Snap launches Spectacles.com, an e-commerce site where shoppers can buy sunglasses with a built-in camera.

Snap Inc., the parent company of the ephemeral messaging app Snapchat, today launched Spectacles.com, an e-commerce site where shoppers can buy Spectacles, which are sunglasses with a built-in camera.

The site launch comes only days after Snap regulatory filing said the company plans to price its IPO between $14 and $16 a share, which would value the company between $19.5 billion and $22.2 billion.

“I hesitate to use the word gimmick, but that’s what [the Spectacles.com launch] is,” says Rebecca Lieb, an independent media analyst. “It’s a very clever gimmick. It’s creating publicity and PR value. The fact that you’re calling me about it is evidence of that. Spectacles aims to make the company look cool, edgy and groundbreaking. That’s not untrue, but I doubt they will get widely picked up and adopted.”

Snap’s approach to Spectacles has largely been aimed at garnering attention. Snap first began selling the $129 product via vending machines, which it promotes by tweeting an image of the machine without explanation when it places the machine in a new spot. While it also sold Spectacles in a New York City pop-up shop, Snap’s regulatory filing says the company has failed to generate “significant revenue” from the product.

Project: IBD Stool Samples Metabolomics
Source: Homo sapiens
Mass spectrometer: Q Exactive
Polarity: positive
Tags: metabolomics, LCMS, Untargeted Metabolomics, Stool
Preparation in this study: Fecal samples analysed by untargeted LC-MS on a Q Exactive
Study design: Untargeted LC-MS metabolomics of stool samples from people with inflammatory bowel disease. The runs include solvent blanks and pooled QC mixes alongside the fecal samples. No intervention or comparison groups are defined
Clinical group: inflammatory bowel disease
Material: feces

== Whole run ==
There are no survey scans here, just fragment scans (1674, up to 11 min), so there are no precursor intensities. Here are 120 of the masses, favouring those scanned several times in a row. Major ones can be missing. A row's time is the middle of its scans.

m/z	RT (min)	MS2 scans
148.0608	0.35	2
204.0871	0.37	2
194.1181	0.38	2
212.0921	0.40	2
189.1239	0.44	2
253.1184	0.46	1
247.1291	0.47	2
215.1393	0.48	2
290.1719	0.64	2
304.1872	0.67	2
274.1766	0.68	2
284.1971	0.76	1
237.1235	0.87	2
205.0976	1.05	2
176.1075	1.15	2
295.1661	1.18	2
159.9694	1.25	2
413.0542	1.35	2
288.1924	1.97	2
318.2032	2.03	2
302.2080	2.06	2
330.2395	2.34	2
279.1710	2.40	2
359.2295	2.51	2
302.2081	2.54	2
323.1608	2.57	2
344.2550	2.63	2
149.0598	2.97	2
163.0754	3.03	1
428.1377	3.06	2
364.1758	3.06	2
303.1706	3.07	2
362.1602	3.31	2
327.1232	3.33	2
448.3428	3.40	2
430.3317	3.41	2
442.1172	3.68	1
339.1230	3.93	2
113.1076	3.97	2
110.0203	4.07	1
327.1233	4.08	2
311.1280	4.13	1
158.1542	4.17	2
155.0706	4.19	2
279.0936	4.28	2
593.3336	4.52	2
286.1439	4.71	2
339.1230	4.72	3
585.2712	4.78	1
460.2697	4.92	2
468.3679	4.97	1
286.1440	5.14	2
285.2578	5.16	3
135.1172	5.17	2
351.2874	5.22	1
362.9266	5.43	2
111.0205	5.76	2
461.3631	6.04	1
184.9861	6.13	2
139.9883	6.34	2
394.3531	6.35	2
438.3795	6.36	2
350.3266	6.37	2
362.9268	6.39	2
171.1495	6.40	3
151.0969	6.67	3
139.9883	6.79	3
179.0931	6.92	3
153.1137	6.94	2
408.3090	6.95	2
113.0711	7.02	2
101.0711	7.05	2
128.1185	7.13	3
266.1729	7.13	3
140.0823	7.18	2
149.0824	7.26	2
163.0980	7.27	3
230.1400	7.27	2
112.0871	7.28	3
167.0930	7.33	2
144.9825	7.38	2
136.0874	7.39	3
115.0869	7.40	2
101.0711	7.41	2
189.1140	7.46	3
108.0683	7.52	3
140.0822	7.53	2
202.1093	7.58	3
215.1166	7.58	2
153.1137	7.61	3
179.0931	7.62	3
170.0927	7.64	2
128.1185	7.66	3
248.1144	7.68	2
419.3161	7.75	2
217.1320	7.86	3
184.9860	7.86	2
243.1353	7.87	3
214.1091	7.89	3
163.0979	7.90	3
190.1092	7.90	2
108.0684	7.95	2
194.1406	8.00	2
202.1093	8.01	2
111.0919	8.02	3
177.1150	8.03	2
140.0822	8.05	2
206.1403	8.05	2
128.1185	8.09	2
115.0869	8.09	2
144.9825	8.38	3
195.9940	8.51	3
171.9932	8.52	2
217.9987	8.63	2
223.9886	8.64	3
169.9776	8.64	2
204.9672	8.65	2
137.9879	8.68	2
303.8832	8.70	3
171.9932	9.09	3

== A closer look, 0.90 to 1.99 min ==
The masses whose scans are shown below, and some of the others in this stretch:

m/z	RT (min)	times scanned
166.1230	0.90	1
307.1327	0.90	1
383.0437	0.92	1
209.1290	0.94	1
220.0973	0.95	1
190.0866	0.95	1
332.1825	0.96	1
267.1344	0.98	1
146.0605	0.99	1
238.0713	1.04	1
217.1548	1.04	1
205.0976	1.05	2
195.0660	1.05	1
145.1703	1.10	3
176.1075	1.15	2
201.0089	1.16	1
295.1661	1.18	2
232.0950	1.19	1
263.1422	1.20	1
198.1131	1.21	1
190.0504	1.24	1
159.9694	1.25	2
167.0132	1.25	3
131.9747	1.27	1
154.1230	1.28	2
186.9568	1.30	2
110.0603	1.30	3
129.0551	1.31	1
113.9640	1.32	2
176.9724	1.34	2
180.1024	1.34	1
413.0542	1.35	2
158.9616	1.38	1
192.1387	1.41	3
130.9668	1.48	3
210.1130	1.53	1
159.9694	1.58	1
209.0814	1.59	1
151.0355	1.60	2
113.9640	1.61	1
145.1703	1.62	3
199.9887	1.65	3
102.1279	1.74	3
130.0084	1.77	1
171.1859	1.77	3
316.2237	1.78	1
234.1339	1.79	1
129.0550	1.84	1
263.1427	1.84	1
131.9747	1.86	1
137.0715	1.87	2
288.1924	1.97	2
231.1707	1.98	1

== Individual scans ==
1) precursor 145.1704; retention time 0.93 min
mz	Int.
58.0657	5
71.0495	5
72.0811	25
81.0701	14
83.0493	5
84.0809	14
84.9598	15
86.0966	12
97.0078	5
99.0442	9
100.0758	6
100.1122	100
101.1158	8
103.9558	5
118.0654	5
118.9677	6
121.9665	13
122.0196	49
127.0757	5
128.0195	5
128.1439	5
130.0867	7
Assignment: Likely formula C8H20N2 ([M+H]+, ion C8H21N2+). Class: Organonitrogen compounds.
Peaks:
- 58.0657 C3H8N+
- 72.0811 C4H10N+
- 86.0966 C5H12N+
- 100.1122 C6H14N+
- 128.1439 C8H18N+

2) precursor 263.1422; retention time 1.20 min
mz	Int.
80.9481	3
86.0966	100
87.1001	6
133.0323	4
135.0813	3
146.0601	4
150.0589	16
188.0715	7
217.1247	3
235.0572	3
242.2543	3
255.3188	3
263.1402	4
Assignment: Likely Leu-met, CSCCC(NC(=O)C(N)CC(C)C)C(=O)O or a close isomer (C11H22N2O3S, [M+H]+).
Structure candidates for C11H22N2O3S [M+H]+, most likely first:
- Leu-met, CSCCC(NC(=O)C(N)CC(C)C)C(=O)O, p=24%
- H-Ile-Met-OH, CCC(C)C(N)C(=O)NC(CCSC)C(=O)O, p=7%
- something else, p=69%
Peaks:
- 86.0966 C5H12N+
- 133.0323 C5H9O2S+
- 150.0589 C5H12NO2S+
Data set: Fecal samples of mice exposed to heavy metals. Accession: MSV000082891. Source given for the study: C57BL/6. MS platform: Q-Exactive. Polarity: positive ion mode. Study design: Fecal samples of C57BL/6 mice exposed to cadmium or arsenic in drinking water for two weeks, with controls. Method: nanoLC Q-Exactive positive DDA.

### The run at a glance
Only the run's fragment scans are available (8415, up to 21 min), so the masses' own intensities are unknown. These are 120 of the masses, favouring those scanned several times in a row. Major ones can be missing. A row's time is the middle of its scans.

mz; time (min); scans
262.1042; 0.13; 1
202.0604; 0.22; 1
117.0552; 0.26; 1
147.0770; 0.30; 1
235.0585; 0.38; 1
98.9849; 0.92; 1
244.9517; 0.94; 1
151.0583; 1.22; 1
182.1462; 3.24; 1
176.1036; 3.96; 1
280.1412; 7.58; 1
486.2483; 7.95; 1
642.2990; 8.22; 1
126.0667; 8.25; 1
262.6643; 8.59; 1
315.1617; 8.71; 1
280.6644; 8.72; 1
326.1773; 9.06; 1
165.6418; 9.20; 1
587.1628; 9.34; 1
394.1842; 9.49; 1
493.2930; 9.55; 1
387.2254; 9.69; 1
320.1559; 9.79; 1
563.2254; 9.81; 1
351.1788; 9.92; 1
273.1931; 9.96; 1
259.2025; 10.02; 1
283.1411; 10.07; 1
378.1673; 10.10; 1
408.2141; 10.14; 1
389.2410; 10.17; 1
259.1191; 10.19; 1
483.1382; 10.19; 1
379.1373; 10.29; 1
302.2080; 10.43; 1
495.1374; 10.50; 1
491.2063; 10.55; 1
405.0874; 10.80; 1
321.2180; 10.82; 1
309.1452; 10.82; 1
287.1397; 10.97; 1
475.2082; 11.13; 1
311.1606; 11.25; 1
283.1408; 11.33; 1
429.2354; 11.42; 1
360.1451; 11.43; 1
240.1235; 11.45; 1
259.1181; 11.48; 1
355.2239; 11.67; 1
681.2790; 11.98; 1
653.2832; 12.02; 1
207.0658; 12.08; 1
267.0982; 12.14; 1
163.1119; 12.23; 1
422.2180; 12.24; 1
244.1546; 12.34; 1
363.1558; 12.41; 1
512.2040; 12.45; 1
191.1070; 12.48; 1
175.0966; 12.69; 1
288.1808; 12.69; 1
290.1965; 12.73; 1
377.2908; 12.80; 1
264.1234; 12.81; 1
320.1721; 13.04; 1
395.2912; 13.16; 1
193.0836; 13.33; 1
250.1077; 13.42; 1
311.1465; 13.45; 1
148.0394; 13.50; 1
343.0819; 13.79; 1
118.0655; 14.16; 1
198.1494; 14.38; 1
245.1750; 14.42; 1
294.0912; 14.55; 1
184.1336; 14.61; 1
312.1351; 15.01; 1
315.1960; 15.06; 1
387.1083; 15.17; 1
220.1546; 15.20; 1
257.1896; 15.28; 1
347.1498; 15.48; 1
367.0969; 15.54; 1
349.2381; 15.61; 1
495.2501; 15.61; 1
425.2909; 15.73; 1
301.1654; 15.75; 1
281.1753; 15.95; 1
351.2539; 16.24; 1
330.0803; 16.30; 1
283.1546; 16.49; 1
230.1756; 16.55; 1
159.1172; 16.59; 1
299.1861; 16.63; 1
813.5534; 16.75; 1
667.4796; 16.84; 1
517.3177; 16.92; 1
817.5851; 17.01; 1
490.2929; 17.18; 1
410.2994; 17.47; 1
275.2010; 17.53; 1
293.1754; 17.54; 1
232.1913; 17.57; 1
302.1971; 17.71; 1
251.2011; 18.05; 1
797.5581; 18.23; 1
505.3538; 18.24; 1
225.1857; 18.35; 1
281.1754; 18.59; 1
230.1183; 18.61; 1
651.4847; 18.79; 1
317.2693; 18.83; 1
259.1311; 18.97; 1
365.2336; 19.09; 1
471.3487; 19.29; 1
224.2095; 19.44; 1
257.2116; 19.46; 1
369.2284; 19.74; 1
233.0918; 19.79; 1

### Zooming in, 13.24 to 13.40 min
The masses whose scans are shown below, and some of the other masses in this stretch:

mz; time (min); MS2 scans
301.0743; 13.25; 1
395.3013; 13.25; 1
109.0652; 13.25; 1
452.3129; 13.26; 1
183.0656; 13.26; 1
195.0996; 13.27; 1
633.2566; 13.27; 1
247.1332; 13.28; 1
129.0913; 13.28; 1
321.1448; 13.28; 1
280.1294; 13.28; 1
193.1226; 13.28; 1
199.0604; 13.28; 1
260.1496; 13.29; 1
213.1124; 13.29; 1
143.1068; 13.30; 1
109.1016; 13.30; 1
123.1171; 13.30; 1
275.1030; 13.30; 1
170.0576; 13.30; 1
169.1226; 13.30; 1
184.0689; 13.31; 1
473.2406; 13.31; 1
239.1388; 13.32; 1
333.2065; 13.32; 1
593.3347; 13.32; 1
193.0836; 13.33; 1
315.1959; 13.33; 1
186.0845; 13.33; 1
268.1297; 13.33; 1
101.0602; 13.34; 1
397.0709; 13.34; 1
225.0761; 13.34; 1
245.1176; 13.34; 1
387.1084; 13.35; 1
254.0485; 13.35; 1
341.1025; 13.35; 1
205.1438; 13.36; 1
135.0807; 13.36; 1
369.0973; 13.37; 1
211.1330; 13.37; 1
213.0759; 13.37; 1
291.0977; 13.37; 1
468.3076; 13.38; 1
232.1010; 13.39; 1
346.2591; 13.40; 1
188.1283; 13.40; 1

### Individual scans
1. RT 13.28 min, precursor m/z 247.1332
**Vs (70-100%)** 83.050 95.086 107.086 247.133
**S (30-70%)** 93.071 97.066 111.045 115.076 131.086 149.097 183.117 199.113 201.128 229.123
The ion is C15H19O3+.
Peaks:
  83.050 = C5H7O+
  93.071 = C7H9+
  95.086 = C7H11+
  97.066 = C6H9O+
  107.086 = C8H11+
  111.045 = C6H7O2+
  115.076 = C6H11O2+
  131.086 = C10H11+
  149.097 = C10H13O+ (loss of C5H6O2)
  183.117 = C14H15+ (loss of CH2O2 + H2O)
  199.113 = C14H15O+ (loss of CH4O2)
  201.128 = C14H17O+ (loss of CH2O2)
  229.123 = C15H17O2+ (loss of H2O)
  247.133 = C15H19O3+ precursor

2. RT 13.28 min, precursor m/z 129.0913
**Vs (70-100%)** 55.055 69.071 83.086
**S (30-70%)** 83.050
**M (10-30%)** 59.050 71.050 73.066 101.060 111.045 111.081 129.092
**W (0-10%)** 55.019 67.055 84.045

In part, that’s because production of Spectacles was purposely kept low to create a shortage and build consumer demand, Lieb says. Snap’s filing suggests it plans to boost its Spectacles-related production and operating costs, as well as invest in inventory, marketing, distribution and product innovation. Even so, the e-commerce site notes that Spectacles will ship within two to four weeks.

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Snap’s approach to Spectacles makes Lieb skeptical that hardware is where the company is heading.

“The future of Snap isn’t Spectacles,” she says. “The future is advertising.”

Snap’s advertising revenue to date is minimal—it generated $404.5 million in ad revenue last year. However, that’s a sharp increase from $58.7 million in 2015. It’s also a far cry from the $2.248 billion in ad revenue Twitter Inc. generated last year and a modicum of the $26.885 billion in ad revenue Facebook Inc. generated. But Snap is a different platform and the ads that retailers use to drive sales on it will likely be distinct from those on other social networks, Lieb says.

Snap could not be reached for comment on its objectives.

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